William Faulkner, Political Economist

The feller you trust aint necessarily the one you never knowed to do nothing untrustable: it’s the one you have seen from experience that he knows exactly when being untrustable will pay a net profit and when it will pay a loss.

—William Faulkner
—The Mansion (Volume 3 of the Snopes Trilogy)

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9 Responses to “William Faulkner, Political Economist”


  1. 1 1 Harold

    Not sure I agree entirely, although I sympathise with the sentiment. I think a lot depends by the meaning of trust.
    The free dictionary says “Firm belief in the integrity, ability, or character of a person or thing;” This is clearly a lot more than simply believing what someone says.

    Take some examples. Children often lie. It is not so much because they have calculated profit an loss, it is because they hope and expect the external world will fit in with their intentions. As we grow up we get a better idea of how the external world will react.

    The pathological liar will lie whatever the consequence. Not necessarily any calculation there.

    Then there are those that calculate as Faulkner’s character observes.

    I see no reason to necessarily believe what any of them says more than the other, but I would trust the latter the least.

  2. 2 2 Ken B

    Clinton’s record shows being untrustable has always paid. Per Faulkner, it should continue unabated.

  3. 3 3 nobody.really

    The pathological liar will lie whatever the consequence. Not necessarily any calculation there.

    “You know that riddle where there are two people, one who always lies, and one who always tells the truth? Donald Trump is both those people at once.” John Oliver, Last Week Tonight (August 14, 2016).

  4. 4 4 Zazooba

    Sounds like Adam Smith.

    You trust A to do x when doing x profits A. And you don’t trust A to do x when doing x harms A.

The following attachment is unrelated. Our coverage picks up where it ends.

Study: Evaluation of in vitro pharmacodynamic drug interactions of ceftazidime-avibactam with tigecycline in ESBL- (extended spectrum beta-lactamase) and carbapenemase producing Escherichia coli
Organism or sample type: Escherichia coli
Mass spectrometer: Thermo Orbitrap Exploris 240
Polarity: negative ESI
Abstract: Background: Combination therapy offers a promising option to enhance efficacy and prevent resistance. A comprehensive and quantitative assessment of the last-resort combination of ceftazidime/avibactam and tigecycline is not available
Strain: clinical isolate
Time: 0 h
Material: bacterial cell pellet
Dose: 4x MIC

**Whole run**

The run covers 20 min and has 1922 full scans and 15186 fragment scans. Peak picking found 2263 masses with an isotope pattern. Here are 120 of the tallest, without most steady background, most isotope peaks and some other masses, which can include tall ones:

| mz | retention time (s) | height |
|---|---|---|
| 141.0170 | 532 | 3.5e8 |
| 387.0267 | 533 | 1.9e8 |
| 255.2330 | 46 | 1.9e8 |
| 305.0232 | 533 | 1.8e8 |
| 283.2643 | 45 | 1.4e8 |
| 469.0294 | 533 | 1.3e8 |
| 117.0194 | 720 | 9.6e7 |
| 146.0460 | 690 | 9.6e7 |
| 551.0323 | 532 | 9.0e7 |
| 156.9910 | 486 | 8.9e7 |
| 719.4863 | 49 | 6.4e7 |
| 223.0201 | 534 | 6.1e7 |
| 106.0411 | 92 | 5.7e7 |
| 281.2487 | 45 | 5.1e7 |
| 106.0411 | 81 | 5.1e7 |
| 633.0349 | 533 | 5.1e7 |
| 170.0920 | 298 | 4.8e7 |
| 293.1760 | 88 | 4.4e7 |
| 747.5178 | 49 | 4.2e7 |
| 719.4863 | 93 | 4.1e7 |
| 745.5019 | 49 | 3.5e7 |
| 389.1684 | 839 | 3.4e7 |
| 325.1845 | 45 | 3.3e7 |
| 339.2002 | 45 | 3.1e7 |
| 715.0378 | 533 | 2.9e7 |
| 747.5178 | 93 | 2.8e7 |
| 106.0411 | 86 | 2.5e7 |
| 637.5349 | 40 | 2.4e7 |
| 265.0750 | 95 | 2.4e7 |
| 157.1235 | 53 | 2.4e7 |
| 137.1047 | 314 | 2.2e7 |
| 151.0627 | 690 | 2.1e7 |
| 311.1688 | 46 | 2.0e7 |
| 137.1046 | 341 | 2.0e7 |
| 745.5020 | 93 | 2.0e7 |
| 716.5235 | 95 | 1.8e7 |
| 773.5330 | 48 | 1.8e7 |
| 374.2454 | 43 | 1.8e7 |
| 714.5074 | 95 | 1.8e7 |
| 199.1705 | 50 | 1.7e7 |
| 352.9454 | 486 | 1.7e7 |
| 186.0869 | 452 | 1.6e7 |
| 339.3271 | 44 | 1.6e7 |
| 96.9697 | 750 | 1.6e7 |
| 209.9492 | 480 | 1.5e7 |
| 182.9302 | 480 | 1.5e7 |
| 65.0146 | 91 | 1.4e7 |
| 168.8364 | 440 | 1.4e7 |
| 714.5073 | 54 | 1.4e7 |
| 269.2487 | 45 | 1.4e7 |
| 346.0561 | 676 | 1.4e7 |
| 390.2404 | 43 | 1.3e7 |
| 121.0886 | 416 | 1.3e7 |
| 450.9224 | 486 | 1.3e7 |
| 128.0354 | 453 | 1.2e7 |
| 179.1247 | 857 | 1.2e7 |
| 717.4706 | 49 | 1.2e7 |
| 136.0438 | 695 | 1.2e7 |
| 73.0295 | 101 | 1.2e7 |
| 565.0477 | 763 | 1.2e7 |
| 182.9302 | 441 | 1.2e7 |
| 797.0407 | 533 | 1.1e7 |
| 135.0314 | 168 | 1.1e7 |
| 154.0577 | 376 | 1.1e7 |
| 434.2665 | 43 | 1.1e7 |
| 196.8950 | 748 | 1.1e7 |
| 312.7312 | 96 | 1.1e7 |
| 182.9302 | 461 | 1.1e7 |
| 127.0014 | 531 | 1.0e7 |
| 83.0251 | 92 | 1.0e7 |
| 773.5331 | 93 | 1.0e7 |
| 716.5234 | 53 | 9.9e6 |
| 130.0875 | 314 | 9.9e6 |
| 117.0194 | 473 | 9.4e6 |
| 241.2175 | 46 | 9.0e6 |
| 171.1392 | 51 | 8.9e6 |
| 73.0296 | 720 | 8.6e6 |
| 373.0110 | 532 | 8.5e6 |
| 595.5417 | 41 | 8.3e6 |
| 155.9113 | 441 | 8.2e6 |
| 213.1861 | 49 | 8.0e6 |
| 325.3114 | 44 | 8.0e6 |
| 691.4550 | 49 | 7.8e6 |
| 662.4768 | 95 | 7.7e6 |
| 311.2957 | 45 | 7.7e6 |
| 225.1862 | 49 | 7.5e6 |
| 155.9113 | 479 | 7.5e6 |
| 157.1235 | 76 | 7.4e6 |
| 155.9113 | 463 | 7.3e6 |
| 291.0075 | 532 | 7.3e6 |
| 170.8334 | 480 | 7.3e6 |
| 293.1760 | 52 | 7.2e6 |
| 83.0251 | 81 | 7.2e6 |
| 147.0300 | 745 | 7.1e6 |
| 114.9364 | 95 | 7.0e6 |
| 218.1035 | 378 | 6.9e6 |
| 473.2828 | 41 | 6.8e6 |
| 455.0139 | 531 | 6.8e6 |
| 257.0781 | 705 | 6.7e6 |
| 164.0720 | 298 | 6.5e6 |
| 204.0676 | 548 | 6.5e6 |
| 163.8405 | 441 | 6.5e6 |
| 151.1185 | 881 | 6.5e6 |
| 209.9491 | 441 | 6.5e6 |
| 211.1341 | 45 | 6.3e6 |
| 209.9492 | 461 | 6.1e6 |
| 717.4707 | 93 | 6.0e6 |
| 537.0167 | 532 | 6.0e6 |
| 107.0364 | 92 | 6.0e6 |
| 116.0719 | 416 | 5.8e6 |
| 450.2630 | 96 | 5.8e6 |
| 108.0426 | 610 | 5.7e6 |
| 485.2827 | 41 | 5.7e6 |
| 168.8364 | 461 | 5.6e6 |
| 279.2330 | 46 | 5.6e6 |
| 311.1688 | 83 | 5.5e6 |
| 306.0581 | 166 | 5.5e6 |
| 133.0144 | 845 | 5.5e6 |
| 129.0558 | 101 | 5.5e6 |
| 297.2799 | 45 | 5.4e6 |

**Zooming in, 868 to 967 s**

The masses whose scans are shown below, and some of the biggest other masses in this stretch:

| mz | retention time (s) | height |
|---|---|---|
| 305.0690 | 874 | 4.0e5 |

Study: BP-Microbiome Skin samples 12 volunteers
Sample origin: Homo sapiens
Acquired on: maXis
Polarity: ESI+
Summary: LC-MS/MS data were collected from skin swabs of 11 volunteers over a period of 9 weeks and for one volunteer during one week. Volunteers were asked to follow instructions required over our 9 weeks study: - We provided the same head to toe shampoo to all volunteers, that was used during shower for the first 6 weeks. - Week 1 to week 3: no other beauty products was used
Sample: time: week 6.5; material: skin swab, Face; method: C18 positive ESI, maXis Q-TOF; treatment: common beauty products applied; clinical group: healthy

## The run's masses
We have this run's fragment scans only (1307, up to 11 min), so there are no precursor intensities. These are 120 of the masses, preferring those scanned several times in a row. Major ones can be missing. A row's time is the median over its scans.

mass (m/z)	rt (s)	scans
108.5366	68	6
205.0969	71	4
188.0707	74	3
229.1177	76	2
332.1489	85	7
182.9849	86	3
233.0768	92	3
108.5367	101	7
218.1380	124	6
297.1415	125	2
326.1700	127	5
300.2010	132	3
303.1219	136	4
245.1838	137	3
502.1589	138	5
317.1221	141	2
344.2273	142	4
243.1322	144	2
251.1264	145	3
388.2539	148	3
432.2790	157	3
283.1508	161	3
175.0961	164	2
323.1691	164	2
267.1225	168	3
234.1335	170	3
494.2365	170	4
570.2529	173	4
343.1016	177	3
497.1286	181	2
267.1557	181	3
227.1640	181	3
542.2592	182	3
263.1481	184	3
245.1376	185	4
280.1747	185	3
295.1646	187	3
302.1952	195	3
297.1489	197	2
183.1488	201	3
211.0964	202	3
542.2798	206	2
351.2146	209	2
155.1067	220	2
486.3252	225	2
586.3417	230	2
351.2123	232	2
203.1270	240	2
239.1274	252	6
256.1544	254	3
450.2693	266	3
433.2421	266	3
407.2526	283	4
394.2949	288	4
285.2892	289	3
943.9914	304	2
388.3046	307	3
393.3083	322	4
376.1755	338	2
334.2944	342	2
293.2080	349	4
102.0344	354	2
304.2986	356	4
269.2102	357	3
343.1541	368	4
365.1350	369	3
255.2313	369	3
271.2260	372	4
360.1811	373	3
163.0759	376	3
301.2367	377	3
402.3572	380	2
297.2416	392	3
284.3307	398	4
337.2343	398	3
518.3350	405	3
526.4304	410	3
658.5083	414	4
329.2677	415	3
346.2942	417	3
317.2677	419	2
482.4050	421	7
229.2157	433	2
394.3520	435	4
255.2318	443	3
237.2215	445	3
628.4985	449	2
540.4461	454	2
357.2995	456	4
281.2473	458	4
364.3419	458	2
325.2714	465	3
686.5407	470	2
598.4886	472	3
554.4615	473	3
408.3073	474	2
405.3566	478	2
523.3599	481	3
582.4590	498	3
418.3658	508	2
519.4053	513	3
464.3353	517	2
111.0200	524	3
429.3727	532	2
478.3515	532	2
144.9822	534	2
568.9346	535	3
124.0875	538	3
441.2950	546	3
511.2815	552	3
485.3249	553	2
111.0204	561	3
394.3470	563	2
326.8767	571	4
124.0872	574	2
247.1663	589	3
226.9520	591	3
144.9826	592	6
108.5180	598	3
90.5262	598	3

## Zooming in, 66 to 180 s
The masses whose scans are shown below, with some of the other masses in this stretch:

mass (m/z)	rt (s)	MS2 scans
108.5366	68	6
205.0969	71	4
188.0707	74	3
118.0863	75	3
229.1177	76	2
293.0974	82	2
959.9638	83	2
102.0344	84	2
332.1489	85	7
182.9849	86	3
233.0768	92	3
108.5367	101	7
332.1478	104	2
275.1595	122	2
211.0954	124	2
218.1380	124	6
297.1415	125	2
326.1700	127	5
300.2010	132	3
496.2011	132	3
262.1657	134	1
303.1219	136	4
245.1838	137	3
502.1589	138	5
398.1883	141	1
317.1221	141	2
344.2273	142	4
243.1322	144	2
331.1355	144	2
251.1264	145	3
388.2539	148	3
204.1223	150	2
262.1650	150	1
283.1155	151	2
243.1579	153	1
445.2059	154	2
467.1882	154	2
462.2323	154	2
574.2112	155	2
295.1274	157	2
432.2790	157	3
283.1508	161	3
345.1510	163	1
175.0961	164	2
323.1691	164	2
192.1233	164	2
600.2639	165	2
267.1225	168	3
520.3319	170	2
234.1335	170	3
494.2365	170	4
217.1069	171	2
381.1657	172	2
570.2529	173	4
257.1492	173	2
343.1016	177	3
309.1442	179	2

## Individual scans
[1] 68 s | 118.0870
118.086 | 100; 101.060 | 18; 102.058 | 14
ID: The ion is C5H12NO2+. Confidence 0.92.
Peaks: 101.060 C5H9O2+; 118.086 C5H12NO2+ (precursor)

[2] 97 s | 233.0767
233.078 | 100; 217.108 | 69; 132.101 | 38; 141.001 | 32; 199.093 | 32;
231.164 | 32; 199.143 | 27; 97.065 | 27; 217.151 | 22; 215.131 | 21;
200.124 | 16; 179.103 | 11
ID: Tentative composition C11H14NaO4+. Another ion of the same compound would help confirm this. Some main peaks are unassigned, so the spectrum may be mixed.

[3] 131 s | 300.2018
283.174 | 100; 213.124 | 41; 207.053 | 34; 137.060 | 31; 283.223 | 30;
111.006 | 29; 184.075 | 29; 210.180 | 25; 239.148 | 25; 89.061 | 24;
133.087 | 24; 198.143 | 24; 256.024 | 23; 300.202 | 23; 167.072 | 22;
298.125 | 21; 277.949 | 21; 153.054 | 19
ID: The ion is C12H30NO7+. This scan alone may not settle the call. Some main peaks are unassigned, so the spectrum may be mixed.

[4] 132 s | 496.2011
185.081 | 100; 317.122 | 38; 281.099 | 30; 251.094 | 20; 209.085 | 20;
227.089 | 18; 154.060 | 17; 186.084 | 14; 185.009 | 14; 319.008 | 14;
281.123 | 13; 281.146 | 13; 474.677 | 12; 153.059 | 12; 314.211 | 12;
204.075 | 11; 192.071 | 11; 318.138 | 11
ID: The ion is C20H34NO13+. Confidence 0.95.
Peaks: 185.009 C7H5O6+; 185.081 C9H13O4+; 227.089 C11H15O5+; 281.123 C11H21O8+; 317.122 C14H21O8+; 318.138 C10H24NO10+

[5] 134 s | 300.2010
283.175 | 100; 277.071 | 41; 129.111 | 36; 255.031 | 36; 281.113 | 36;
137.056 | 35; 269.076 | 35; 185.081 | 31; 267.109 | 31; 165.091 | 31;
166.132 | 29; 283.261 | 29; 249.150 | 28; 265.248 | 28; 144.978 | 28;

It is not from the benevolence of the butcher, the brewer, or the baker that we expect our dinner, but from their regard to their own interest.

  5. 5 5 Zazooba

    Is there another level to Faulkner’s book?

    IIRC, the Snopes books are about how money-grubbing northerners were moving into the South and destroying its culture. So, its not surprising that economically rational Snopes would always look to his own profit and that others would react to this by only trusting him to do things that profited him.

    But, is Faulkner contrasting this with an alternative? What is the alternative? Are there any ways in which the alternative may be superior? Are there downsides to Snopes’s rational and impersonal calculations? To put it another way, is there more to life and culture than economic calculation?

  6. 6 6 Khodge

    I like it. The only actionable problem with applying this to politics or, for that matter, any group process, is getting a plurality to agree with your perspective.

  7. 7 7 Maznak

    You “trust” him to be rational and predictable, is all. Unlike say lunatics, religious fanatics, messianic types etc.

  8. 8 8 iceman

    “Americans like their bullsh!t right out in the open where they can get a good strong whiff of it. That’s why they elected and re-elected Bill Clinton. Because everybody knows that politicians are full of sh!t. Dole tried to hide it. Dole said ‘I’m a plain and honest man’…bullsh!t! Nobody believes that. Clinton came right out and said ‘Hey everybody, I’m completely full of sh!t and how d’ya like that!’ And people said ‘You know what? At least he’s honest! At least he’s honest about being completely full of sh!t.’”

    - George Carlin, “You Are All Diseased”

  9. 9 9 Richard D.

    Faulkner sounds like my favorite curmudgeon, H.L. Mencken –

    “It is hard to believe that a man is telling the truth
    when you know you would lie, were you in his place.”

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